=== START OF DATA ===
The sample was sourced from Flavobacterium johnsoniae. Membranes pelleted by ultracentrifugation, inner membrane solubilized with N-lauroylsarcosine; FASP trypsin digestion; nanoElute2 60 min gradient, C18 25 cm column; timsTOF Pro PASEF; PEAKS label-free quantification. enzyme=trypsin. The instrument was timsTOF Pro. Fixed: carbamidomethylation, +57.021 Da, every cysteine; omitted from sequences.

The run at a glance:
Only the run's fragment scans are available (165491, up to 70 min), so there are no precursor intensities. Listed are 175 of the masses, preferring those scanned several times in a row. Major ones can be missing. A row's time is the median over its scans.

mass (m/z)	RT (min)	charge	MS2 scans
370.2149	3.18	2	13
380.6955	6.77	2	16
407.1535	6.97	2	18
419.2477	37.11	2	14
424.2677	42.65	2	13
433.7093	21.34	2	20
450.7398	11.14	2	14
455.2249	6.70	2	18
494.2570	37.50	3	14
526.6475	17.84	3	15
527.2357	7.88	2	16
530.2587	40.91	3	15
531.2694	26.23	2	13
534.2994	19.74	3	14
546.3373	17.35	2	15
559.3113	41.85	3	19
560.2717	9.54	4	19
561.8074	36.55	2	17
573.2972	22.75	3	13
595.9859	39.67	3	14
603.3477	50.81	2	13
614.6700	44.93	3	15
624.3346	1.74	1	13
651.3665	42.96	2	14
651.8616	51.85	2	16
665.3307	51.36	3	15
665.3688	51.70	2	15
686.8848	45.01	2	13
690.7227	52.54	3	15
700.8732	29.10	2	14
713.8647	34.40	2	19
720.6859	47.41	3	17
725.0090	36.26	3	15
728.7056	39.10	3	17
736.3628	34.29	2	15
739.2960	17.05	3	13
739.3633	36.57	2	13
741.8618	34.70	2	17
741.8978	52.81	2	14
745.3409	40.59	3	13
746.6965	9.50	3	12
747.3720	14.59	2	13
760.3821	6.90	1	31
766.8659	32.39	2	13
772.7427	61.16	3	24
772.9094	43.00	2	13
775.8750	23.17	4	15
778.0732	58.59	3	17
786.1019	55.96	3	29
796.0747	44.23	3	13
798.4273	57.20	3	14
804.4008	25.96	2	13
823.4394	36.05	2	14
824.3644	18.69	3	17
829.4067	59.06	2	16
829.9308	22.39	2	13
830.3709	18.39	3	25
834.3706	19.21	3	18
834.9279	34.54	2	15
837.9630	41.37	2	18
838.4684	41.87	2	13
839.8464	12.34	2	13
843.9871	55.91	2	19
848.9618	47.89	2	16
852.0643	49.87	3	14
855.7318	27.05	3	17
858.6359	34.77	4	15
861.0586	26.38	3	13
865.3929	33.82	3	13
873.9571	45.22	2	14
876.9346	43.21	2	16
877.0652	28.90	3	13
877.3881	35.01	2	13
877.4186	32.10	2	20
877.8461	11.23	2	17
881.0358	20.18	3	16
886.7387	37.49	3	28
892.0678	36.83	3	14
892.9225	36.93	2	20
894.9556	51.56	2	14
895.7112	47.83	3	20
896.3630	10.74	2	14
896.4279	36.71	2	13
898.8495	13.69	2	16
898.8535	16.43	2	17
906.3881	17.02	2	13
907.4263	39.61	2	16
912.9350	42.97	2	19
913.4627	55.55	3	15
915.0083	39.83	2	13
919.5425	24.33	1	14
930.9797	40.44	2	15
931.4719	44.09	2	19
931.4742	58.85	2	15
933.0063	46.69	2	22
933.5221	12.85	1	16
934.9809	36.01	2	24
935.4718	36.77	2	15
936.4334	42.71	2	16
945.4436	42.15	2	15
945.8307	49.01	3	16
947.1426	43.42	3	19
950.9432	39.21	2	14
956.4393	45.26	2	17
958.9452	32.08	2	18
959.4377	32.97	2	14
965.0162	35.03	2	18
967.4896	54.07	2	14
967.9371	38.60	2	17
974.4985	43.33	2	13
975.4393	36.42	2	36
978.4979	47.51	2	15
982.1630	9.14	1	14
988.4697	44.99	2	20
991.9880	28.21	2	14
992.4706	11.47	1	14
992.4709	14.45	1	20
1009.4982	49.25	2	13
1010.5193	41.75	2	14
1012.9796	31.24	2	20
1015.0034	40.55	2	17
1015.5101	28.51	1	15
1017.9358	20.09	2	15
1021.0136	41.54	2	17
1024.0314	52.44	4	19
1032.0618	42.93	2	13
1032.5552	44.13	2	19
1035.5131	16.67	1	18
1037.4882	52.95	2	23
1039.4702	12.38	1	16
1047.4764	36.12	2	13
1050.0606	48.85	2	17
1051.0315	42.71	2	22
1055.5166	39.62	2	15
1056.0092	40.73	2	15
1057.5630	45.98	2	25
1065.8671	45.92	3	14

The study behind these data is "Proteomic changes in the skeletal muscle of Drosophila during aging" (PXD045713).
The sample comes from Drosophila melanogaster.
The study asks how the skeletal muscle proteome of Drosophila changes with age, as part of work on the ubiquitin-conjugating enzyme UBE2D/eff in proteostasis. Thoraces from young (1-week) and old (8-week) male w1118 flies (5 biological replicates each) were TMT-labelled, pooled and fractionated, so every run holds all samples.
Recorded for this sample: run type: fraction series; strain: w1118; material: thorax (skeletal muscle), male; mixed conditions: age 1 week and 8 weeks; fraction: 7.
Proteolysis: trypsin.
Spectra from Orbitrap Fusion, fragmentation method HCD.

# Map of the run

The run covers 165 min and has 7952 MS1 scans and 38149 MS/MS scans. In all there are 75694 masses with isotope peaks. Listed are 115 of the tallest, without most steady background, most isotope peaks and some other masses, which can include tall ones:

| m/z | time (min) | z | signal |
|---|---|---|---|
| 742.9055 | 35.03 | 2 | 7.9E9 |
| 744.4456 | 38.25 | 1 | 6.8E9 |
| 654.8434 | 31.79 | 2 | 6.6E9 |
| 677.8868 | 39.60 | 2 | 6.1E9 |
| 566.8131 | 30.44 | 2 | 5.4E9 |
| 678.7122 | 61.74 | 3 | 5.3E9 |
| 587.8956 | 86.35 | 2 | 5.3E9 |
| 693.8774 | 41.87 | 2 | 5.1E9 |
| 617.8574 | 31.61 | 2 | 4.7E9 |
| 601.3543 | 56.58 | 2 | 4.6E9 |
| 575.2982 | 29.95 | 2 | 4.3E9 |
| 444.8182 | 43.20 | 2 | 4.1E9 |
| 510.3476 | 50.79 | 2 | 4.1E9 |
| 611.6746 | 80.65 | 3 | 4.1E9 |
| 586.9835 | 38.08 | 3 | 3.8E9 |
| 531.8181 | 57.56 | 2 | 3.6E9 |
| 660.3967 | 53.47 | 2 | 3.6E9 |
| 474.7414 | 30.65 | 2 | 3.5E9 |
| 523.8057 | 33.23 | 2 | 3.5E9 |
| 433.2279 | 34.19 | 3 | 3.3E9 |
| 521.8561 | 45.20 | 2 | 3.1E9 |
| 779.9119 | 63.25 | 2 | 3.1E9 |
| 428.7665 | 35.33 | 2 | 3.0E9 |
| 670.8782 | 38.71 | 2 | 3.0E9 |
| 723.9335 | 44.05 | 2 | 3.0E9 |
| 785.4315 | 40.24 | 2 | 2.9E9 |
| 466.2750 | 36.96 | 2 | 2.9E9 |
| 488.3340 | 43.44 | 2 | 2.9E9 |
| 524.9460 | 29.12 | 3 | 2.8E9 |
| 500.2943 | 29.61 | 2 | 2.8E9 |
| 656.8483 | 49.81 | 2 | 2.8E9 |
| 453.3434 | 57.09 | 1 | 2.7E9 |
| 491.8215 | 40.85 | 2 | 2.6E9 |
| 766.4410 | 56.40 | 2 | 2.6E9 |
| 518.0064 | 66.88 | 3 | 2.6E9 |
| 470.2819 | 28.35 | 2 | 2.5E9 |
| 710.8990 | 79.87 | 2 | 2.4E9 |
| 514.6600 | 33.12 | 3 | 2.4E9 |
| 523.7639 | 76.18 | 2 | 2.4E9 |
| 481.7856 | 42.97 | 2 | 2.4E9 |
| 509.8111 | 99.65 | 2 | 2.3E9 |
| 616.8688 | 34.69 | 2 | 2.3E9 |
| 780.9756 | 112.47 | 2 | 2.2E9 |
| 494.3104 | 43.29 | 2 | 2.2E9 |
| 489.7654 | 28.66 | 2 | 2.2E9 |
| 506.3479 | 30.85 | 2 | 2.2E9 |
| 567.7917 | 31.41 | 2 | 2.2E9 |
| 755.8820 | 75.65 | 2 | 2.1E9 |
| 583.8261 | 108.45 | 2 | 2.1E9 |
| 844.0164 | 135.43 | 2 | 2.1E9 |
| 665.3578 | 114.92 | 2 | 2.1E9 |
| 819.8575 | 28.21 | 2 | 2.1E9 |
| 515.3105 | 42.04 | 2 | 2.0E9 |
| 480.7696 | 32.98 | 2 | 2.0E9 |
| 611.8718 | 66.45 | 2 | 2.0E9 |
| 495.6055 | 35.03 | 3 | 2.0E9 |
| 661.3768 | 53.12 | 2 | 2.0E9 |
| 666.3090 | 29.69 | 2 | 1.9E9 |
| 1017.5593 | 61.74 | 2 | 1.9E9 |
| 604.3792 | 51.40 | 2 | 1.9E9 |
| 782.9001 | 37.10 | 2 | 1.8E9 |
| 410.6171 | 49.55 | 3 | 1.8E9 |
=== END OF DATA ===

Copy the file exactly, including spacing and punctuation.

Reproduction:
The sample was sourced from Flavobacterium johnsoniae. Membranes pelleted by ultracentrifugation, inner membrane solubilized with N-lauroylsarcosine; FASP trypsin digestion; nanoElute2 60 min gradient, C18 25 cm column; timsTOF Pro PASEF; PEAKS label-free quantification. enzyme=trypsin. The instrument was timsTOF Pro. Fixed: carbamidomethylation, +57.021 Da, every cysteine; omitted from sequences.

The run at a glance:
Only the run's fragment scans are available (165491, up to 70 min), so there are no precursor intensities. Listed are 175 of the masses, preferring those scanned several times in a row. Major ones can be missing. A row's time is the median over its scans.

mass (m/z)	RT (min)	charge	MS2 scans
370.2149	3.18	2	13
380.6955	6.77	2	16
407.1535	6.97	2	18
419.2477	37.11	2	14
424.2677	42.65	2	13
433.7093	21.34	2	20
450.7398	11.14	2	14
455.2249	6.70	2	18
494.2570	37.50	3	14
526.6475	17.84	3	15
527.2357	7.88	2	16
530.2587	40.91	3	15
531.2694	26.23	2	13
534.2994	19.74	3	14
546.3373	17.35	2	15
559.3113	41.85	3	19
560.2717	9.54	4	19
561.8074	36.55	2	17
573.2972	22.75	3	13
595.9859	39.67	3	14
603.3477	50.81	2	13
614.6700	44.93	3	15
624.3346	1.74	1	13
651.3665	42.96	2	14
651.8616	51.85	2	16
665.3307	51.36	3	15
665.3688	51.70	2	15
686.8848	45.01	2	13
690.7227	52.54	3	15
700.8732	29.10	2	14
713.8647	34.40	2	19
720.6859	47.41	3	17
725.0090	36.26	3	15
728.7056	39.10	3	17
736.3628	34.29	2	15
739.2960	17.05	3	13
739.3633	36.57	2	13
741.8618	34.70	2	17
741.8978	52.81	2	14
745.3409	40.59	3	13
746.6965	9.50	3	12
747.3720	14.59	2	13
760.3821	6.90	1	31
766.8659	32.39	2	13
772.7427	61.16	3	24
772.9094	43.00	2	13
775.8750	23.17	4	15
778.0732	58.59	3	17
786.1019	55.96	3	29
796.0747	44.23	3	13
798.4273	57.20	3	14
804.4008	25.96	2	13
823.4394	36.05	2	14
824.3644	18.69	3	17
829.4067	59.06	2	16
829.9308	22.39	2	13
830.3709	18.39	3	25
834.3706	19.21	3	18
834.9279	34.54	2	15
837.9630	41.37	2	18
838.4684	41.87	2	13
839.8464	12.34	2	13
843.9871	55.91	2	19
848.9618	47.89	2	16
852.0643	49.87	3	14
855.7318	27.05	3	17
858.6359	34.77	4	15
861.0586	26.38	3	13
865.3929	33.82	3	13
873.9571	45.22	2	14
876.9346	43.21	2	16
877.0652	28.90	3	13
877.3881	35.01	2	13
877.4186	32.10	2	20
877.8461	11.23	2	17
881.0358	20.18	3	16
886.7387	37.49	3	28
892.0678	36.83	3	14
892.9225	36.93	2	20
894.9556	51.56	2	14
895.7112	47.83	3	20
896.3630	10.74	2	14
896.4279	36.71	2	13
898.8495	13.69	2	16
898.8535	16.43	2	17
906.3881	17.02	2	13
907.4263	39.61	2	16
912.9350	42.97	2	19
913.4627	55.55	3	15
915.0083	39.83	2	13
919.5425	24.33	1	14
930.9797	40.44	2	15
931.4719	44.09	2	19
931.4742	58.85	2	15
933.0063	46.69	2	22
933.5221	12.85	1	16
934.9809	36.01	2	24
935.4718	36.77	2	15
936.4334	42.71	2	16
945.4436	42.15	2	15
945.8307	49.01	3	16
947.1426	43.42	3	19
950.9432	39.21	2	14
956.4393	45.26	2	17
958.9452	32.08	2	18
959.4377	32.97	2	14
965.0162	35.03	2	18
967.4896	54.07	2	14
967.9371	38.60	2	17
974.4985	43.33	2	13
975.4393	36.42	2	36
978.4979	47.51	2	15
982.1630	9.14	1	14
988.4697	44.99	2	20
991.9880	28.21	2	14
992.4706	11.47	1	14
992.4709	14.45	1	20
1009.4982	49.25	2	13
1010.5193	41.75	2	14
1012.9796	31.24	2	20
1015.0034	40.55	2	17
1015.5101	28.51	1	15
1017.9358	20.09	2	15
1021.0136	41.54	2	17
1024.0314	52.44	4	19
1032.0618	42.93	2	13
1032.5552	44.13	2	19
1035.5131	16.67	1	18
1037.4882	52.95	2	23
1039.4702	12.38	1	16
1047.4764	36.12	2	13
1050.0606	48.85	2	17
1051.0315	42.71	2	22
1055.5166	39.62	2	15
1056.0092	40.73	2	15
1057.5630	45.98	2	25
1065.8671	45.92	3	14

The study behind these data is "Proteomic changes in the skeletal muscle of Drosophila during aging" (PXD045713).
The sample comes from Drosophila melanogaster.
The study asks how the skeletal muscle proteome of Drosophila changes with age, as part of work on the ubiquitin-conjugating enzyme UBE2D/eff in proteostasis. Thoraces from young (1-week) and old (8-week) male w1118 flies (5 biological replicates each) were TMT-labelled, pooled and fractionated, so every run holds all samples.
Recorded for this sample: run type: fraction series; strain: w1118; material: thorax (skeletal muscle), male; mixed conditions: age 1 week and 8 weeks; fraction: 7.
Proteolysis: trypsin.
Spectra from Orbitrap Fusion, fragmentation method HCD.

# Map of the run

The run covers 165 min and has 7952 MS1 scans and 38149 MS/MS scans. In all there are 75694 masses with isotope peaks. Listed are 115 of the tallest, without most steady background, most isotope peaks and some other masses, which can include tall ones:

| m/z | time (min) | z | signal |
|---|---|---|---|
| 742.9055 | 35.03 | 2 | 7.9E9 |
| 744.4456 | 38.25 | 1 | 6.8E9 |
| 654.8434 | 31.79 | 2 | 6.6E9 |
| 677.8868 | 39.60 | 2 | 6.1E9 |
| 566.8131 | 30.44 | 2 | 5.4E9 |
| 678.7122 | 61.74 | 3 | 5.3E9 |
| 587.8956 | 86.35 | 2 | 5.3E9 |
| 693.8774 | 41.87 | 2 | 5.1E9 |
| 617.8574 | 31.61 | 2 | 4.7E9 |
| 601.3543 | 56.58 | 2 | 4.6E9 |
| 575.2982 | 29.95 | 2 | 4.3E9 |
| 444.8182 | 43.20 | 2 | 4.1E9 |
| 510.3476 | 50.79 | 2 | 4.1E9 |
| 611.6746 | 80.65 | 3 | 4.1E9 |
| 586.9835 | 38.08 | 3 | 3.8E9 |
| 531.8181 | 57.56 | 2 | 3.6E9 |
| 660.3967 | 53.47 | 2 | 3.6E9 |
| 474.7414 | 30.65 | 2 | 3.5E9 |
| 523.8057 | 33.23 | 2 | 3.5E9 |
| 433.2279 | 34.19 | 3 | 3.3E9 |
| 521.8561 | 45.20 | 2 | 3.1E9 |
| 779.9119 | 63.25 | 2 | 3.1E9 |
| 428.7665 | 35.33 | 2 | 3.0E9 |
| 670.8782 | 38.71 | 2 | 3.0E9 |
| 723.9335 | 44.05 | 2 | 3.0E9 |
| 785.4315 | 40.24 | 2 | 2.9E9 |
| 466.2750 | 36.96 | 2 | 2.9E9 |
| 488.3340 | 43.44 | 2 | 2.9E9 |
| 524.9460 | 29.12 | 3 | 2.8E9 |
| 500.2943 | 29.61 | 2 | 2.8E9 |
| 656.8483 | 49.81 | 2 | 2.8E9 |
| 453.3434 | 57.09 | 1 | 2.7E9 |
| 491.8215 | 40.85 | 2 | 2.6E9 |
| 766.4410 | 56.40 | 2 | 2.6E9 |
| 518.0064 | 66.88 | 3 | 2.6E9 |
| 470.2819 | 28.35 | 2 | 2.5E9 |
| 710.8990 | 79.87 | 2 | 2.4E9 |
| 514.6600 | 33.12 | 3 | 2.4E9 |
| 523.7639 | 76.18 | 2 | 2.4E9 |
| 481.7856 | 42.97 | 2 | 2.4E9 |
| 509.8111 | 99.65 | 2 | 2.3E9 |
| 616.8688 | 34.69 | 2 | 2.3E9 |
| 780.9756 | 112.47 | 2 | 2.2E9 |
| 494.3104 | 43.29 | 2 | 2.2E9 |
| 489.7654 | 28.66 | 2 | 2.2E9 |
| 506.3479 | 30.85 | 2 | 2.2E9 |
| 567.7917 | 31.41 | 2 | 2.2E9 |
| 755.8820 | 75.65 | 2 | 2.1E9 |
| 583.8261 | 108.45 | 2 | 2.1E9 |
| 844.0164 | 135.43 | 2 | 2.1E9 |
| 665.3578 | 114.92 | 2 | 2.1E9 |
| 819.8575 | 28.21 | 2 | 2.1E9 |
| 515.3105 | 42.04 | 2 | 2.0E9 |
| 480.7696 | 32.98 | 2 | 2.0E9 |
| 611.8718 | 66.45 | 2 | 2.0E9 |
| 495.6055 | 35.03 | 3 | 2.0E9 |
| 661.3768 | 53.12 | 2 | 2.0E9 |
| 666.3090 | 29.69 | 2 | 1.9E9 |
| 1017.5593 | 61.74 | 2 | 1.9E9 |
| 604.3792 | 51.40 | 2 | 1.9E9 |
| 782.9001 | 37.10 | 2 | 1.8E9 |
| 410.6171 | 49.55 | 3 | 1.8E9 |